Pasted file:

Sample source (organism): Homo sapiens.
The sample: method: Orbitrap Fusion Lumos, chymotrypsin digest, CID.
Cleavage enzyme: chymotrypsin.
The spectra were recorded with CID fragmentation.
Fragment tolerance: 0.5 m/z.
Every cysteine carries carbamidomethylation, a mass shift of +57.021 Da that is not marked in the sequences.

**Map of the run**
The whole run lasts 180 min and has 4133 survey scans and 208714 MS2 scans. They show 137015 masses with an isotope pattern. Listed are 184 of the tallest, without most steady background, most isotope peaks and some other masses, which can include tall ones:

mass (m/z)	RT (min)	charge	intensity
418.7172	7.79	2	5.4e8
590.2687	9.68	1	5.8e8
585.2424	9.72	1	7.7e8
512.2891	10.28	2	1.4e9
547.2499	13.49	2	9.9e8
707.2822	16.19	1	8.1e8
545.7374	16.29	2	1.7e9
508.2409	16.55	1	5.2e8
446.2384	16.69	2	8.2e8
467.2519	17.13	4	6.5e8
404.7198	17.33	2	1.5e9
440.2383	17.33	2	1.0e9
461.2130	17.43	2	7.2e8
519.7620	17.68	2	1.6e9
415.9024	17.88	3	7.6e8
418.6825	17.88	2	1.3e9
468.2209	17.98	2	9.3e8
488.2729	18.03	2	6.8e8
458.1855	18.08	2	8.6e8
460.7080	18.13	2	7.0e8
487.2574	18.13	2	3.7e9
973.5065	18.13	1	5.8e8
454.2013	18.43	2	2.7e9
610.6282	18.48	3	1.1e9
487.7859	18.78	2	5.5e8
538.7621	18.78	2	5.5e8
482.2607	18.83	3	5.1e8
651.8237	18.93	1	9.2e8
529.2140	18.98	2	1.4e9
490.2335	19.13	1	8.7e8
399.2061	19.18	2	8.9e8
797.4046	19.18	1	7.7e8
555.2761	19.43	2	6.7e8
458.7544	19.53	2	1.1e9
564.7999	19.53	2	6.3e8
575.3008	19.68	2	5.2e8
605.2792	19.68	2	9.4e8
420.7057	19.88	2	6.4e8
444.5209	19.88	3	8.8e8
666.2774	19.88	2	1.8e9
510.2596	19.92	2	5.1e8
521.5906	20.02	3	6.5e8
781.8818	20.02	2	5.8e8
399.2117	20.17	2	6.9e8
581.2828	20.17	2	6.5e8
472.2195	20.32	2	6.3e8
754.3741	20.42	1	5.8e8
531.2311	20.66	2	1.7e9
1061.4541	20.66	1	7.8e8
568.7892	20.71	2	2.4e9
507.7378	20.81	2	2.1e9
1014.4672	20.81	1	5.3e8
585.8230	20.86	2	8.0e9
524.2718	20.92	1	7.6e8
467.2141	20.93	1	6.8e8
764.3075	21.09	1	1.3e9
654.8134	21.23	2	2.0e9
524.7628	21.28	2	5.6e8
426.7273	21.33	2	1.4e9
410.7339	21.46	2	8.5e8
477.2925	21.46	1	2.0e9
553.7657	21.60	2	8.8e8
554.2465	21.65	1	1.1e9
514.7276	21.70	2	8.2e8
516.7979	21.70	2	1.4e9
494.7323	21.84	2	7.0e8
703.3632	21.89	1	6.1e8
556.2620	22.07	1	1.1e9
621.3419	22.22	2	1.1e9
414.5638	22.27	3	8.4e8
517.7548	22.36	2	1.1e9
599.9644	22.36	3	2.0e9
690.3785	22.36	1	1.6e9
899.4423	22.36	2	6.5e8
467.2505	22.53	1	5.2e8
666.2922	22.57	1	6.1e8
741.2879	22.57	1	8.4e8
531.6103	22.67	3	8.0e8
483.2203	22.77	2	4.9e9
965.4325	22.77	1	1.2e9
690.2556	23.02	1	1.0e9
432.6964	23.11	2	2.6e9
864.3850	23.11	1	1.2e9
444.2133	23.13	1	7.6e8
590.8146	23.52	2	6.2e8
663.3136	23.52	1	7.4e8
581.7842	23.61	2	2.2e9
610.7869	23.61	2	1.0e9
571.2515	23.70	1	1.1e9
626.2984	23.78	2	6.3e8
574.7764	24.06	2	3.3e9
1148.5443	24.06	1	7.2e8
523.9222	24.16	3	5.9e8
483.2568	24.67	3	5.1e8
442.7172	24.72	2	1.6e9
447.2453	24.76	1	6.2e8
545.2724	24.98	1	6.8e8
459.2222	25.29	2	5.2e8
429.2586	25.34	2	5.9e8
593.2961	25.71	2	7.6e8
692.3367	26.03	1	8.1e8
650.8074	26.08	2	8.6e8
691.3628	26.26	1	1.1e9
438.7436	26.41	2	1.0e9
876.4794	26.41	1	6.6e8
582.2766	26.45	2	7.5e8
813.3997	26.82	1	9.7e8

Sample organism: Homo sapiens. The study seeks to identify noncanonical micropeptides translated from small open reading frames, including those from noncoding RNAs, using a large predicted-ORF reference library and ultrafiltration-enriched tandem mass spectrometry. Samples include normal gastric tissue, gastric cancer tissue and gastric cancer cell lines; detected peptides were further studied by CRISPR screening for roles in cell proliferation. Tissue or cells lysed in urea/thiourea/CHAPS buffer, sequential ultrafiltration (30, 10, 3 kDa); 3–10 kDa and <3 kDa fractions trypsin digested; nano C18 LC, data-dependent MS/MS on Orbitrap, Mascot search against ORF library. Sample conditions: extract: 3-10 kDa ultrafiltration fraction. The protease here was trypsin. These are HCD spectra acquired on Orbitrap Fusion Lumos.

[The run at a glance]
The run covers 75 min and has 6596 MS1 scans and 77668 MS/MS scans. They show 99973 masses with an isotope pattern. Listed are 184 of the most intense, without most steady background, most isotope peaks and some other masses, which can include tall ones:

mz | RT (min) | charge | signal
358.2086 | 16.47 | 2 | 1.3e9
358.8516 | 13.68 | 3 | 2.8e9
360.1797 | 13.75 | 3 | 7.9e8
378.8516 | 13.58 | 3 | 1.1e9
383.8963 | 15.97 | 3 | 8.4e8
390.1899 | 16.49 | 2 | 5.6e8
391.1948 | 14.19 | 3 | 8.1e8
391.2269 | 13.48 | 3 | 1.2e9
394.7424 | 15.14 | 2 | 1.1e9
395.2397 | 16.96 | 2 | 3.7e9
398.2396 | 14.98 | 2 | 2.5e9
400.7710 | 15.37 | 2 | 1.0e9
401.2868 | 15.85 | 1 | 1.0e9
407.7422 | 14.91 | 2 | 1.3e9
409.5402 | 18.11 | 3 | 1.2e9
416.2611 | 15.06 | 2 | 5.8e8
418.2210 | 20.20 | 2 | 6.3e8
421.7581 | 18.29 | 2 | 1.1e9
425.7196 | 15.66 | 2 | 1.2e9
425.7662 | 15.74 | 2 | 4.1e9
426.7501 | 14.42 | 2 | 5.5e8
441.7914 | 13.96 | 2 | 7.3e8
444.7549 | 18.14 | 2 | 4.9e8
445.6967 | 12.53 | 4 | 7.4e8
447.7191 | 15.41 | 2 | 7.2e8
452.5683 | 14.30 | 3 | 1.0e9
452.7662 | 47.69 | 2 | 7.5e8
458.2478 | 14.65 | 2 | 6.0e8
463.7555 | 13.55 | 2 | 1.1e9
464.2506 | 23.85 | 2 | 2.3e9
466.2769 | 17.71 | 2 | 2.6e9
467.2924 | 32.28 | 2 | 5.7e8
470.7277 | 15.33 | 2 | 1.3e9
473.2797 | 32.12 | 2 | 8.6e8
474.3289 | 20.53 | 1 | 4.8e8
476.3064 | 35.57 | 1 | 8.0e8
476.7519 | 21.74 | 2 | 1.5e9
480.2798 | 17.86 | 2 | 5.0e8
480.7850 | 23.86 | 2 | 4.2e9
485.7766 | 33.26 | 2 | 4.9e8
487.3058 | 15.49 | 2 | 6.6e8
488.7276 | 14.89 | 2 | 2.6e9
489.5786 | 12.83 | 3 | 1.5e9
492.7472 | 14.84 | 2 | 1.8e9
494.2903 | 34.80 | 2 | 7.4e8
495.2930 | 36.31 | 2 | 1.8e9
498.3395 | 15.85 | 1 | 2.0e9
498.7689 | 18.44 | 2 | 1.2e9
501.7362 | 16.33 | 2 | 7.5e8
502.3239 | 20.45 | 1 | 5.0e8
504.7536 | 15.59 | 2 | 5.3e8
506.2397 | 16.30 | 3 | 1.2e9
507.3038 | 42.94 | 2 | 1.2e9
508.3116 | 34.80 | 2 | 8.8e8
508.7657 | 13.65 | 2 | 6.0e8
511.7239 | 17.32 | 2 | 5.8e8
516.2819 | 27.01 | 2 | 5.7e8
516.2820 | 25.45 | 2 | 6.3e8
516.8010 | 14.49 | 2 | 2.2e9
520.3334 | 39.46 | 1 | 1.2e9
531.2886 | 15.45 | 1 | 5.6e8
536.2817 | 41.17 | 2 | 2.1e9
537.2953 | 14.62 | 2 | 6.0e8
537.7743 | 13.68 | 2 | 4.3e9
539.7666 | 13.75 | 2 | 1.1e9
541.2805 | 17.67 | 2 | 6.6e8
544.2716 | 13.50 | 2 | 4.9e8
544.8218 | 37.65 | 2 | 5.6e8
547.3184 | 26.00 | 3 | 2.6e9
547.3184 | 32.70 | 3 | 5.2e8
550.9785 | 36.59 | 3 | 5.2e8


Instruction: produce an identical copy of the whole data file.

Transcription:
Sample source (organism): Homo sapiens.
The sample: method: Orbitrap Fusion Lumos, chymotrypsin digest, CID.
Cleavage enzyme: chymotrypsin.
The spectra were recorded with CID fragmentation.
Fragment tolerance: 0.5 m/z.
Every cysteine carries carbamidomethylation, a mass shift of +57.021 Da that is not marked in the sequences.

**Map of the run**
The whole run lasts 180 min and has 4133 survey scans and 208714 MS2 scans. They show 137015 masses with an isotope pattern. Listed are 184 of the tallest, without most steady background, most isotope peaks and some other masses, which can include tall ones:

mass (m/z)	RT (min)	charge	intensity
418.7172	7.79	2	5.4e8
590.2687	9.68	1	5.8e8
585.2424	9.72	1	7.7e8
512.2891	10.28	2	1.4e9
547.2499	13.49	2	9.9e8
707.2822	16.19	1	8.1e8
545.7374	16.29	2	1.7e9
508.2409	16.55	1	5.2e8
446.2384	16.69	2	8.2e8
467.2519	17.13	4	6.5e8
404.7198	17.33	2	1.5e9
440.2383	17.33	2	1.0e9
461.2130	17.43	2	7.2e8
519.7620	17.68	2	1.6e9
415.9024	17.88	3	7.6e8
418.6825	17.88	2	1.3e9
468.2209	17.98	2	9.3e8
488.2729	18.03	2	6.8e8
458.1855	18.08	2	8.6e8
460.7080	18.13	2	7.0e8
487.2574	18.13	2	3.7e9
973.5065	18.13	1	5.8e8
454.2013	18.43	2	2.7e9
610.6282	18.48	3	1.1e9
487.7859	18.78	2	5.5e8
538.7621	18.78	2	5.5e8
482.2607	18.83	3	5.1e8
651.8237	18.93	1	9.2e8
529.2140	18.98	2	1.4e9
490.2335	19.13	1	8.7e8
399.2061	19.18	2	8.9e8
797.4046	19.18	1	7.7e8
555.2761	19.43	2	6.7e8
458.7544	19.53	2	1.1e9
564.7999	19.53	2	6.3e8
575.3008	19.68	2	5.2e8
605.2792	19.68	2	9.4e8
420.7057	19.88	2	6.4e8
444.5209	19.88	3	8.8e8
666.2774	19.88	2	1.8e9
510.2596	19.92	2	5.1e8
521.5906	20.02	3	6.5e8
781.8818	20.02	2	5.8e8
399.2117	20.17	2	6.9e8
581.2828	20.17	2	6.5e8
472.2195	20.32	2	6.3e8
754.3741	20.42	1	5.8e8
531.2311	20.66	2	1.7e9
1061.4541	20.66	1	7.8e8
568.7892	20.71	2	2.4e9
507.7378	20.81	2	2.1e9
1014.4672	20.81	1	5.3e8
585.8230	20.86	2	8.0e9
524.2718	20.92	1	7.6e8
467.2141	20.93	1	6.8e8
764.3075	21.09	1	1.3e9
654.8134	21.23	2	2.0e9
524.7628	21.28	2	5.6e8
426.7273	21.33	2	1.4e9
410.7339	21.46	2	8.5e8
477.2925	21.46	1	2.0e9
553.7657	21.60	2	8.8e8
554.2465	21.65	1	1.1e9
514.7276	21.70	2	8.2e8
516.7979	21.70	2	1.4e9
494.7323	21.84	2	7.0e8
703.3632	21.89	1	6.1e8
556.2620	22.07	1	1.1e9
621.3419	22.22	2	1.1e9
414.5638	22.27	3	8.4e8
517.7548	22.36	2	1.1e9
599.9644	22.36	3	2.0e9
690.3785	22.36	1	1.6e9
899.4423	22.36	2	6.5e8
467.2505	22.53	1	5.2e8
666.2922	22.57	1	6.1e8
741.2879	22.57	1	8.4e8
531.6103	22.67	3	8.0e8
483.2203	22.77	2	4.9e9
965.4325	22.77	1	1.2e9
690.2556	23.02	1	1.0e9
432.6964	23.11	2	2.6e9
864.3850	23.11	1	1.2e9
444.2133	23.13	1	7.6e8
590.8146	23.52	2	6.2e8
663.3136	23.52	1	7.4e8
581.7842	23.61	2	2.2e9
610.7869	23.61	2	1.0e9
571.2515	23.70	1	1.1e9
626.2984	23.78	2	6.3e8
574.7764	24.06	2	3.3e9
1148.5443	24.06	1	7.2e8
523.9222	24.16	3	5.9e8
483.2568	24.67	3	5.1e8
442.7172	24.72	2	1.6e9
447.2453	24.76	1	6.2e8
545.2724	24.98	1	6.8e8
459.2222	25.29	2	5.2e8
429.2586	25.34	2	5.9e8
593.2961	25.71	2	7.6e8
692.3367	26.03	1	8.1e8
650.8074	26.08	2	8.6e8
691.3628	26.26	1	1.1e9
438.7436	26.41	2	1.0e9
876.4794	26.41	1	6.6e8
582.2766	26.45	2	7.5e8
813.3997	26.82	1	9.7e8

Sample organism: Homo sapiens. The study seeks to identify noncanonical micropeptides translated from small open reading frames, including those from noncoding RNAs, using a large predicted-ORF reference library and ultrafiltration-enriched tandem mass spectrometry. Samples include normal gastric tissue, gastric cancer tissue and gastric cancer cell lines; detected peptides were further studied by CRISPR screening for roles in cell proliferation. Tissue or cells lysed in urea/thiourea/CHAPS buffer, sequential ultrafiltration (30, 10, 3 kDa); 3–10 kDa and <3 kDa fractions trypsin digested; nano C18 LC, data-dependent MS/MS on Orbitrap, Mascot search against ORF library. Sample conditions: extract: 3-10 kDa ultrafiltration fraction. The protease here was trypsin. These are HCD spectra acquired on Orbitrap Fusion Lumos.

[The run at a glance]
The run covers 75 min and has 6596 MS1 scans and 77668 MS/MS scans. They show 99973 masses with an isotope pattern. Listed are 184 of the most intense, without most steady background, most isotope peaks and some other masses, which can include tall ones:

mz | RT (min) | charge | signal
358.2086 | 16.47 | 2 | 1.3e9
358.8516 | 13.68 | 3 | 2.8e9
360.1797 | 13.75 | 3 | 7.9e8
378.8516 | 13.58 | 3 | 1.1e9
383.8963 | 15.97 | 3 | 8.4e8
390.1899 | 16.49 | 2 | 5.6e8
391.1948 | 14.19 | 3 | 8.1e8
391.2269 | 13.48 | 3 | 1.2e9
394.7424 | 15.14 | 2 | 1.1e9
395.2397 | 16.96 | 2 | 3.7e9
398.2396 | 14.98 | 2 | 2.5e9
400.7710 | 15.37 | 2 | 1.0e9
401.2868 | 15.85 | 1 | 1.0e9
407.7422 | 14.91 | 2 | 1.3e9
409.5402 | 18.11 | 3 | 1.2e9
416.2611 | 15.06 | 2 | 5.8e8
418.2210 | 20.20 | 2 | 6.3e8
421.7581 | 18.29 | 2 | 1.1e9
425.7196 | 15.66 | 2 | 1.2e9
425.7662 | 15.74 | 2 | 4.1e9
426.7501 | 14.42 | 2 | 5.5e8
441.7914 | 13.96 | 2 | 7.3e8
444.7549 | 18.14 | 2 | 4.9e8
445.6967 | 12.53 | 4 | 7.4e8
447.7191 | 15.41 | 2 | 7.2e8
452.5683 | 14.30 | 3 | 1.0e9
452.7662 | 47.69 | 2 | 7.5e8
458.2478 | 14.65 | 2 | 6.0e8
463.7555 | 13.55 | 2 | 1.1e9
464.2506 | 23.85 | 2 | 2.3e9
466.2769 | 17.71 | 2 | 2.6e9
467.2924 | 32.28 | 2 | 5.7e8
470.7277 | 15.33 | 2 | 1.3e9
473.2797 | 32.12 | 2 | 8.6e8
474.3289 | 20.53 | 1 | 4.8e8
476.3064 | 35.57 | 1 | 8.0e8
476.7519 | 21.74 | 2 | 1.5e9
480.2798 | 17.86 | 2 | 5.0e8
480.7850 | 23.86 | 2 | 4.2e9
485.7766 | 33.26 | 2 | 4.9e8
487.3058 | 15.49 | 2 | 6.6e8
488.7276 | 14.89 | 2 | 2.6e9
489.5786 | 12.83 | 3 | 1.5e9
492.7472 | 14.84 | 2 | 1.8e9
494.2903 | 34.80 | 2 | 7.4e8
495.2930 | 36.31 | 2 | 1.8e9
498.3395 | 15.85 | 1 | 2.0e9
498.7689 | 18.44 | 2 | 1.2e9
501.7362 | 16.33 | 2 | 7.5e8
502.3239 | 20.45 | 1 | 5.0e8
504.7536 | 15.59 | 2 | 5.3e8
506.2397 | 16.30 | 3 | 1.2e9
507.3038 | 42.94 | 2 | 1.2e9
508.3116 | 34.80 | 2 | 8.8e8
508.7657 | 13.65 | 2 | 6.0e8
511.7239 | 17.32 | 2 | 5.8e8
516.2819 | 27.01 | 2 | 5.7e8
516.2820 | 25.45 | 2 | 6.3e8
516.8010 | 14.49 | 2 | 2.2e9
520.3334 | 39.46 | 1 | 1.2e9
531.2886 | 15.45 | 1 | 5.6e8
536.2817 | 41.17 | 2 | 2.1e9
537.2953 | 14.62 | 2 | 6.0e8
537.7743 | 13.68 | 2 | 4.3e9
539.7666 | 13.75 | 2 | 1.1e9
541.2805 | 17.67 | 2 | 6.6e8
544.2716 | 13.50 | 2 | 4.9e8
544.8218 | 37.65 | 2 | 5.6e8
547.3184 | 26.00 | 3 | 2.6e9
547.3184 | 32.70 | 3 | 5.2e8
550.9785 | 36.59 | 3 | 5.2e8